Partitioning for 300GB

My new Seagate Barracuda 300GB hard drive just arrived. I’ll need some time to redo my entire computer (currently there are 4 operating systems). Whenever I purchase a new harddrive (about once ever 2 years) I always put some serious evaluation into how I will partition it.

Some points I consider

  • Windows is primary operating system
  • A second Windows should be possible
  • Windows should have at least seperate ‘applications’ and ‘work’ partitions
  • Multiple Linux distributions should be possible (2-3)
  • Swap partition can be shared in Linux
  • At least /home partition should be shared in Linux

In truth I only have about 3-4 GB of actual work and about 6-8 GB of media to save. I also do not play any games or do any major video editting which leaves for a great deal of flexibility.

The 300GB is misleading. Given 300x1000^3 bytes, you will actually have about 279GB since each KB is 1024 bytes and so forth.

My current scheme for 279GB:

  • NTFS - Primary - 16GBWindows 2000 (currently using)
  • NTFS - Primary - 16GBWindows XP (testing only)
  • NTFS - Primary - 16GBOpen (possibly Windows Vista?)
  • Extended – remaining
    • NTFS - 40GBApplications (shared all Windows)
    • NTFS - 40GBData/Work (including all saved materials + including Media)
    • EXT3 - 14GB – Linux 1 – Latest Fedora Core Release
    • EXT3 - 14GB – Linux 2 – Previous Fedora Core Release
    • EXT3 - 14GB – Linux 3 – Latest Fedora Core Test Release
    • EXT3 - 14GB – Linux 4 – Possible x86_64 (pending hardware purchase)
    • EXT3 - 14GB – Linux 5 – to be determined
    • EXT3 - 14GB – Linux 6 – to be determined
    • EXT3 - 32GB/home – shared
    • EXT3 - 32GB/data – shared
    • SWAP - 2GB

Some notes I would like to mention from experience and what I’ve researched.

  • Bootable Partitions – There are no /boot partitions required since the newer bootloaders (i.e. grub) and modern BIOS’s do not impose any limitations on booting from an Extended partition. However Windows has always been fussy, hence I leave them on a Primary partition regardless.
  • Multiple Distributions – I am not sure if I need space for 6 different distributions, although if I do purchase an AMD 64bit system in the near future, then this will be required as I may wish to test as many 64bit Linux distributions as 32bit.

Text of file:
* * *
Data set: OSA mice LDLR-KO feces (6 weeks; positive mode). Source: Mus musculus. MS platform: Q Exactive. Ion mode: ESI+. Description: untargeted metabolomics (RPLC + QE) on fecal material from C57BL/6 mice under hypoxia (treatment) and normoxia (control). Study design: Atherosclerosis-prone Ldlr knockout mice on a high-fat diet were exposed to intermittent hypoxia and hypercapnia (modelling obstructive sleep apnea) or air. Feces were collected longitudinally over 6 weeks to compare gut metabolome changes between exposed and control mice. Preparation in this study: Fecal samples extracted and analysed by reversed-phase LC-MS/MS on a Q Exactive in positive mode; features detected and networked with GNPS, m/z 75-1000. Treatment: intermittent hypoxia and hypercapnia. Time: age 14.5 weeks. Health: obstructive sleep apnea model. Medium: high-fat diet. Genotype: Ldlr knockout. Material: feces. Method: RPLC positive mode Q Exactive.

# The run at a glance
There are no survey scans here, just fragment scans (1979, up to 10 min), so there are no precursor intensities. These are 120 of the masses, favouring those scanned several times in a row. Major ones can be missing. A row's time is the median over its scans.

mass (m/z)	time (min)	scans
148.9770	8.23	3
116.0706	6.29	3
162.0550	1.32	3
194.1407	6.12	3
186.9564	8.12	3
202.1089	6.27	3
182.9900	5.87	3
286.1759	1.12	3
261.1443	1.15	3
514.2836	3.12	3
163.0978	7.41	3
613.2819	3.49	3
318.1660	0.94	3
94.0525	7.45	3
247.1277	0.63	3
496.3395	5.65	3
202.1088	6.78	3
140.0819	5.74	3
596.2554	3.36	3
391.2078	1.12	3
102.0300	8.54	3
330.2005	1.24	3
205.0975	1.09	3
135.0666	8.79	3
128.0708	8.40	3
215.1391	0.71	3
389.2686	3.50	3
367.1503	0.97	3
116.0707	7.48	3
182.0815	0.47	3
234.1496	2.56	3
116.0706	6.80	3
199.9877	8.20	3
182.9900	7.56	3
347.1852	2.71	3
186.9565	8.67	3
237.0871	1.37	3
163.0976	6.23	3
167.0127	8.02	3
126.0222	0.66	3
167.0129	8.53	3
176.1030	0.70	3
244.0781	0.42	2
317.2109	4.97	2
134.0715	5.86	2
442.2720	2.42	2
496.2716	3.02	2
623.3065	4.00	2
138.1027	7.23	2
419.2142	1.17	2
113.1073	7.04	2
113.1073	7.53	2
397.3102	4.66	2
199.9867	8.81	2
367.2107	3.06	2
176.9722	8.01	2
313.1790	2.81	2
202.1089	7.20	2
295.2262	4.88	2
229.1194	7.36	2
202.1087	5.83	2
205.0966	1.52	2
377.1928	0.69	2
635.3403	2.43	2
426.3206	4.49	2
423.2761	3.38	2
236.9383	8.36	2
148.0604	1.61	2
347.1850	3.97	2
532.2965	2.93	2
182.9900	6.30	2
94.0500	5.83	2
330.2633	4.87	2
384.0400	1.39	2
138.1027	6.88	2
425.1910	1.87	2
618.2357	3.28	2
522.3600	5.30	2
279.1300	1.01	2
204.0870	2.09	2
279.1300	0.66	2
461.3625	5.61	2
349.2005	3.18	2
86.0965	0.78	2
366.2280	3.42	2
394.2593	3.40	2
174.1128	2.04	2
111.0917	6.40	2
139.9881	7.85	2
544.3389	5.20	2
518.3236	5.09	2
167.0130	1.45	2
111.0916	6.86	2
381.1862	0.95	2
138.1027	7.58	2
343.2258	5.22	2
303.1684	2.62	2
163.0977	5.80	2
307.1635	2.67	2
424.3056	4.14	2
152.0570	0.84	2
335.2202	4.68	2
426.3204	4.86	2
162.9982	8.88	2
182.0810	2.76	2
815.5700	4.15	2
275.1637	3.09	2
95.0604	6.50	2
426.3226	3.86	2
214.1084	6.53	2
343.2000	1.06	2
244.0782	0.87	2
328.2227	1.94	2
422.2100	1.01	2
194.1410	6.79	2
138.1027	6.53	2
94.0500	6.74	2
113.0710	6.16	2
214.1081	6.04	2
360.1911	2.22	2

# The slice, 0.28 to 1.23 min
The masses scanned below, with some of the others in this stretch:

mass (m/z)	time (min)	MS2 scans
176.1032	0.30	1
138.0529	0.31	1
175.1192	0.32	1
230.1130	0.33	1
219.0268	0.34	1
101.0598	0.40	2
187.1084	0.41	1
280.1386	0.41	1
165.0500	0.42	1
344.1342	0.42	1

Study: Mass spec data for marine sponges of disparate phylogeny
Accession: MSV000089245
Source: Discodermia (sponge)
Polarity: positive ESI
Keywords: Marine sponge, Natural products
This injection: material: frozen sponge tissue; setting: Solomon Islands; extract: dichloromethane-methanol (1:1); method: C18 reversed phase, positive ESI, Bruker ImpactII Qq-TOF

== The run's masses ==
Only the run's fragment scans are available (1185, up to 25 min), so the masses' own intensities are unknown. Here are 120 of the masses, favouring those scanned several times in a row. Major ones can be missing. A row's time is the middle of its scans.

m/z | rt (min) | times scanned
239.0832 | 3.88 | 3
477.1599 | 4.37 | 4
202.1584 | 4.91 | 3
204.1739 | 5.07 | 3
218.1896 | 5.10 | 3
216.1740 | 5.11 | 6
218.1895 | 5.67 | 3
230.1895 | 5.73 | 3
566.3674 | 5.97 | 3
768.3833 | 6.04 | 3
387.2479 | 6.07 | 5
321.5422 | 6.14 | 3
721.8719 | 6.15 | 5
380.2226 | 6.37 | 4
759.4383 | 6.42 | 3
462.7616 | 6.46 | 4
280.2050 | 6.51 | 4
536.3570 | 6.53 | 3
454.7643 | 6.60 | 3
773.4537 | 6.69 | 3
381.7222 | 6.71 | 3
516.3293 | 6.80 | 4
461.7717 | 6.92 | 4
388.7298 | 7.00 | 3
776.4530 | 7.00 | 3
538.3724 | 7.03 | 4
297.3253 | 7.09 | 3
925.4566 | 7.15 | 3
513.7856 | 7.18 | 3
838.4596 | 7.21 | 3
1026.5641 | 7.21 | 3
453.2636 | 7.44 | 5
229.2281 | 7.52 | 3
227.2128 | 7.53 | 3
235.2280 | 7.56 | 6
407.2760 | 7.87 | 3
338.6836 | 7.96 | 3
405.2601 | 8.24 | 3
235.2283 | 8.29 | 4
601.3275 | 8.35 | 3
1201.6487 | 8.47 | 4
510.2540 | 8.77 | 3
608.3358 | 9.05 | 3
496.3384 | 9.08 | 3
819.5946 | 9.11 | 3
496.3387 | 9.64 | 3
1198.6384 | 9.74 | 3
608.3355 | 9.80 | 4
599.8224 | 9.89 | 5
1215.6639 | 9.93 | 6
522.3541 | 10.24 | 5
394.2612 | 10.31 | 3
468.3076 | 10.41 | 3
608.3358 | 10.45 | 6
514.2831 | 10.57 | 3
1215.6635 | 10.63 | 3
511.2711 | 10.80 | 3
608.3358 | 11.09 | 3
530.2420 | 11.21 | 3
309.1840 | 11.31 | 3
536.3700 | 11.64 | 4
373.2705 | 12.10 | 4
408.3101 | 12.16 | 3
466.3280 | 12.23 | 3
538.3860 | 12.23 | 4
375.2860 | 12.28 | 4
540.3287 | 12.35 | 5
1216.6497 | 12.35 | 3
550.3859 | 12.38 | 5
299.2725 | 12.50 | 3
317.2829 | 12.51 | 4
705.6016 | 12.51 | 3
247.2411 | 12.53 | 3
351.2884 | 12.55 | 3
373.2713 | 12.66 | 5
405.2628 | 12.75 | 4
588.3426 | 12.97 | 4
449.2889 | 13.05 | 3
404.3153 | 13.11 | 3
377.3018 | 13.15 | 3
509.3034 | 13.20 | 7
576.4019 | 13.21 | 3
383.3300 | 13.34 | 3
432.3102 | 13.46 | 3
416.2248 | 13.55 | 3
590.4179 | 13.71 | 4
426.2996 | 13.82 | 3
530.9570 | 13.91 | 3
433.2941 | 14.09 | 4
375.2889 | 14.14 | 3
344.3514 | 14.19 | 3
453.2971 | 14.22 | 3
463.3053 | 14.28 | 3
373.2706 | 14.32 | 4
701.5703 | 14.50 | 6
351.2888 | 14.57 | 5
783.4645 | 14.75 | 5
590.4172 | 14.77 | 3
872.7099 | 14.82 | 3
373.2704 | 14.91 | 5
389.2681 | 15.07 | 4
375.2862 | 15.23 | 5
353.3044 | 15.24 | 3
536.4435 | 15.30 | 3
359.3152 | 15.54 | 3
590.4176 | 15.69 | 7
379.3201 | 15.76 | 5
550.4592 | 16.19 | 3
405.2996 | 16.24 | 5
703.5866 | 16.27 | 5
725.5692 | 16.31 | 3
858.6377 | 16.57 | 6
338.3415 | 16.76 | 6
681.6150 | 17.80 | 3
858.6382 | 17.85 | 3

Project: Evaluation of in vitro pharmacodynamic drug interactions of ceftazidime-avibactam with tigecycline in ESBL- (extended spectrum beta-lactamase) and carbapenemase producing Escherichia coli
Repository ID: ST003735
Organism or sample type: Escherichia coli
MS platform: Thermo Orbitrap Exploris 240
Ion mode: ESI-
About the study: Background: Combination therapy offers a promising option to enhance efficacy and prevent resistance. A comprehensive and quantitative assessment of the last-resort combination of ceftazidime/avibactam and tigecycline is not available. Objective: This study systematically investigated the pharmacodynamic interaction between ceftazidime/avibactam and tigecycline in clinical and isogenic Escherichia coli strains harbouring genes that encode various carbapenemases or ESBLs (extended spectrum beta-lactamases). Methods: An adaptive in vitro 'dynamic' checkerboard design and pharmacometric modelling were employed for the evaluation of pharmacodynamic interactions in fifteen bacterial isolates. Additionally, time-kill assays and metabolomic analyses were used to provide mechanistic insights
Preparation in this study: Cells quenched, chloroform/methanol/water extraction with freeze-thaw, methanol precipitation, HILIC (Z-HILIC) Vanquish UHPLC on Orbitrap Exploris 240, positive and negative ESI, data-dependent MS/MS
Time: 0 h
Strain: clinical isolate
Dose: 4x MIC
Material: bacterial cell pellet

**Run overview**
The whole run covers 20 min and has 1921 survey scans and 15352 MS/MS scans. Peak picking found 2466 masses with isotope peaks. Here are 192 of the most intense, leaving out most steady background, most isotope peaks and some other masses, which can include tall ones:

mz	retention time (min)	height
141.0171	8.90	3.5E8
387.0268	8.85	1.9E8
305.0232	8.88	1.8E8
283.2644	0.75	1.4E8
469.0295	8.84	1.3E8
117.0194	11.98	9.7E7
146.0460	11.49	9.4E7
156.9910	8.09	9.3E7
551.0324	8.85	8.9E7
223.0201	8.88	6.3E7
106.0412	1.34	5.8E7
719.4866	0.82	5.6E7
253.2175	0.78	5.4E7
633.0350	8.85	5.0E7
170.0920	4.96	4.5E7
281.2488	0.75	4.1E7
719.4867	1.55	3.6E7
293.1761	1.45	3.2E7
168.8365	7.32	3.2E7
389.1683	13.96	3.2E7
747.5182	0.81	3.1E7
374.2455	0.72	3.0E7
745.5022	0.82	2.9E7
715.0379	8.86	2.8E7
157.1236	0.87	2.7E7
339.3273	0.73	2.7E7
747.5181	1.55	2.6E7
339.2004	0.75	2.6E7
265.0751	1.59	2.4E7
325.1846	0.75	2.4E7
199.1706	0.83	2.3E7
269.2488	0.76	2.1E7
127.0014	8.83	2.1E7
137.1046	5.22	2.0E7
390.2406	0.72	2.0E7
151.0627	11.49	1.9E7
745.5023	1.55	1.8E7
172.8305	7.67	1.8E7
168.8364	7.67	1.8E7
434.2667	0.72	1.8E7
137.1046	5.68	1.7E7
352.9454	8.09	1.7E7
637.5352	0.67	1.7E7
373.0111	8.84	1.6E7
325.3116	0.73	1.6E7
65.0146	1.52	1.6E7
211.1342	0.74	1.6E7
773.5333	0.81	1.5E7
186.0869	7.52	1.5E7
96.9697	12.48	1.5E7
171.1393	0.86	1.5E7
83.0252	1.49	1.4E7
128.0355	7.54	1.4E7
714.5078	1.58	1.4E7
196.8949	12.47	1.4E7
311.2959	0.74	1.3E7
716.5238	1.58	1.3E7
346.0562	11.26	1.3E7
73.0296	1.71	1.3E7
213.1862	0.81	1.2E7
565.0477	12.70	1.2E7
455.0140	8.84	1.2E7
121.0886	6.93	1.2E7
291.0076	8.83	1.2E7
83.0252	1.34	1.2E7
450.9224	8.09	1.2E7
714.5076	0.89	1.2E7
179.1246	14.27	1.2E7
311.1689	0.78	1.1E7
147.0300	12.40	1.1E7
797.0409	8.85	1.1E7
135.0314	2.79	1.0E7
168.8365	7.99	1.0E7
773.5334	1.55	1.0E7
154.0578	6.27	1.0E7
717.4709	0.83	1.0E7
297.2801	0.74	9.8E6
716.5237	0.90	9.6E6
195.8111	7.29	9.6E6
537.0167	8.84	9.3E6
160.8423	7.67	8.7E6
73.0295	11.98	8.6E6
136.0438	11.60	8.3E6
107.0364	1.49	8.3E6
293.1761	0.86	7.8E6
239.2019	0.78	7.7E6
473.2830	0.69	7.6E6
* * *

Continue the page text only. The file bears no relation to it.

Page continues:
• Multiple Windows – Additionally I’m not sure if I wish to test 2 alternate Windows versions. Currently Windows 2000 suits my needs, but future hardware may force me to use XP or something else.
  • NTFS vs FAT32 – Currently FAT32 is read and write in Linux, however NTFS is read-only. There are some options for write to NTFS, but I don’t find them very reliable. Using FAT32 in the past has caused data loss multiple times, hence I no longer use it.
  • SWAP – I recall reading that you should have at least as much swap as you do have physical memory to support things like Software Suspend to Disk (S4 – “Hibernate”). I currently have 1GB memory, if I upgrade to 2GB, I may require more space.
  • LVM – Logical Volume Management – I lack experience in LVM but with my current configuration, every single operating system can at least read every other partition (e.g. EXT3 in Windows). I am unsure how I can achieve this using LVM.

There will probably be some reassigned space before I decide on the final layout, but I am sure the above will work well for me.

I am not recommending the above for anyone! This is only just some planned out reasoning so that I never really have to sacrifice any properly configured operating system so I can try or experiment with a new OS. For anyone who may comment about emulation or virtualization – I do not feel it is practical to truly test certain aspects of the OS.

4 Comments

  1. Seems well thought out. Even as late as ~2000, I was still under the naive assumption that having the entire ~18GB as a single NTFS partition was enough for my Windows 2000 install (i.e. including installing applications). Of course when I later added new hard drives I now use them exclusively for new applications and data/work. If I had the time and energy, I’d do a complete restructure (and install Windows XP) but the system is still quite snappy (I attribute this to using SCSI drives).

  2. rjbond3rd

    …”Using FAT32 in the past has caused data loss multiple times, hence I no longer use it…”

    I’m guessing this happens in either Windows or Linux, as a result of the non-robust FAT32 itself, rather than anything particular to Linux?

  3. rjbond3rd: The typical scenario is this. I would be edditing a rather large file on disk (between 300MB to 2GB). If something happened (application crash, system reset, etc.) then I wouldn’t just lose my changes, but I would lose the entire file. Later I found out this would be a problem in how FAT32 commits its changes to disk. NTFS doesn’t have this problem, but at the same time, I can no longer write to it in Linux.

    Comparison, most all my problems with FAT32 were in Windows, however I have had on occasion problems in Linux, but VERY rarely.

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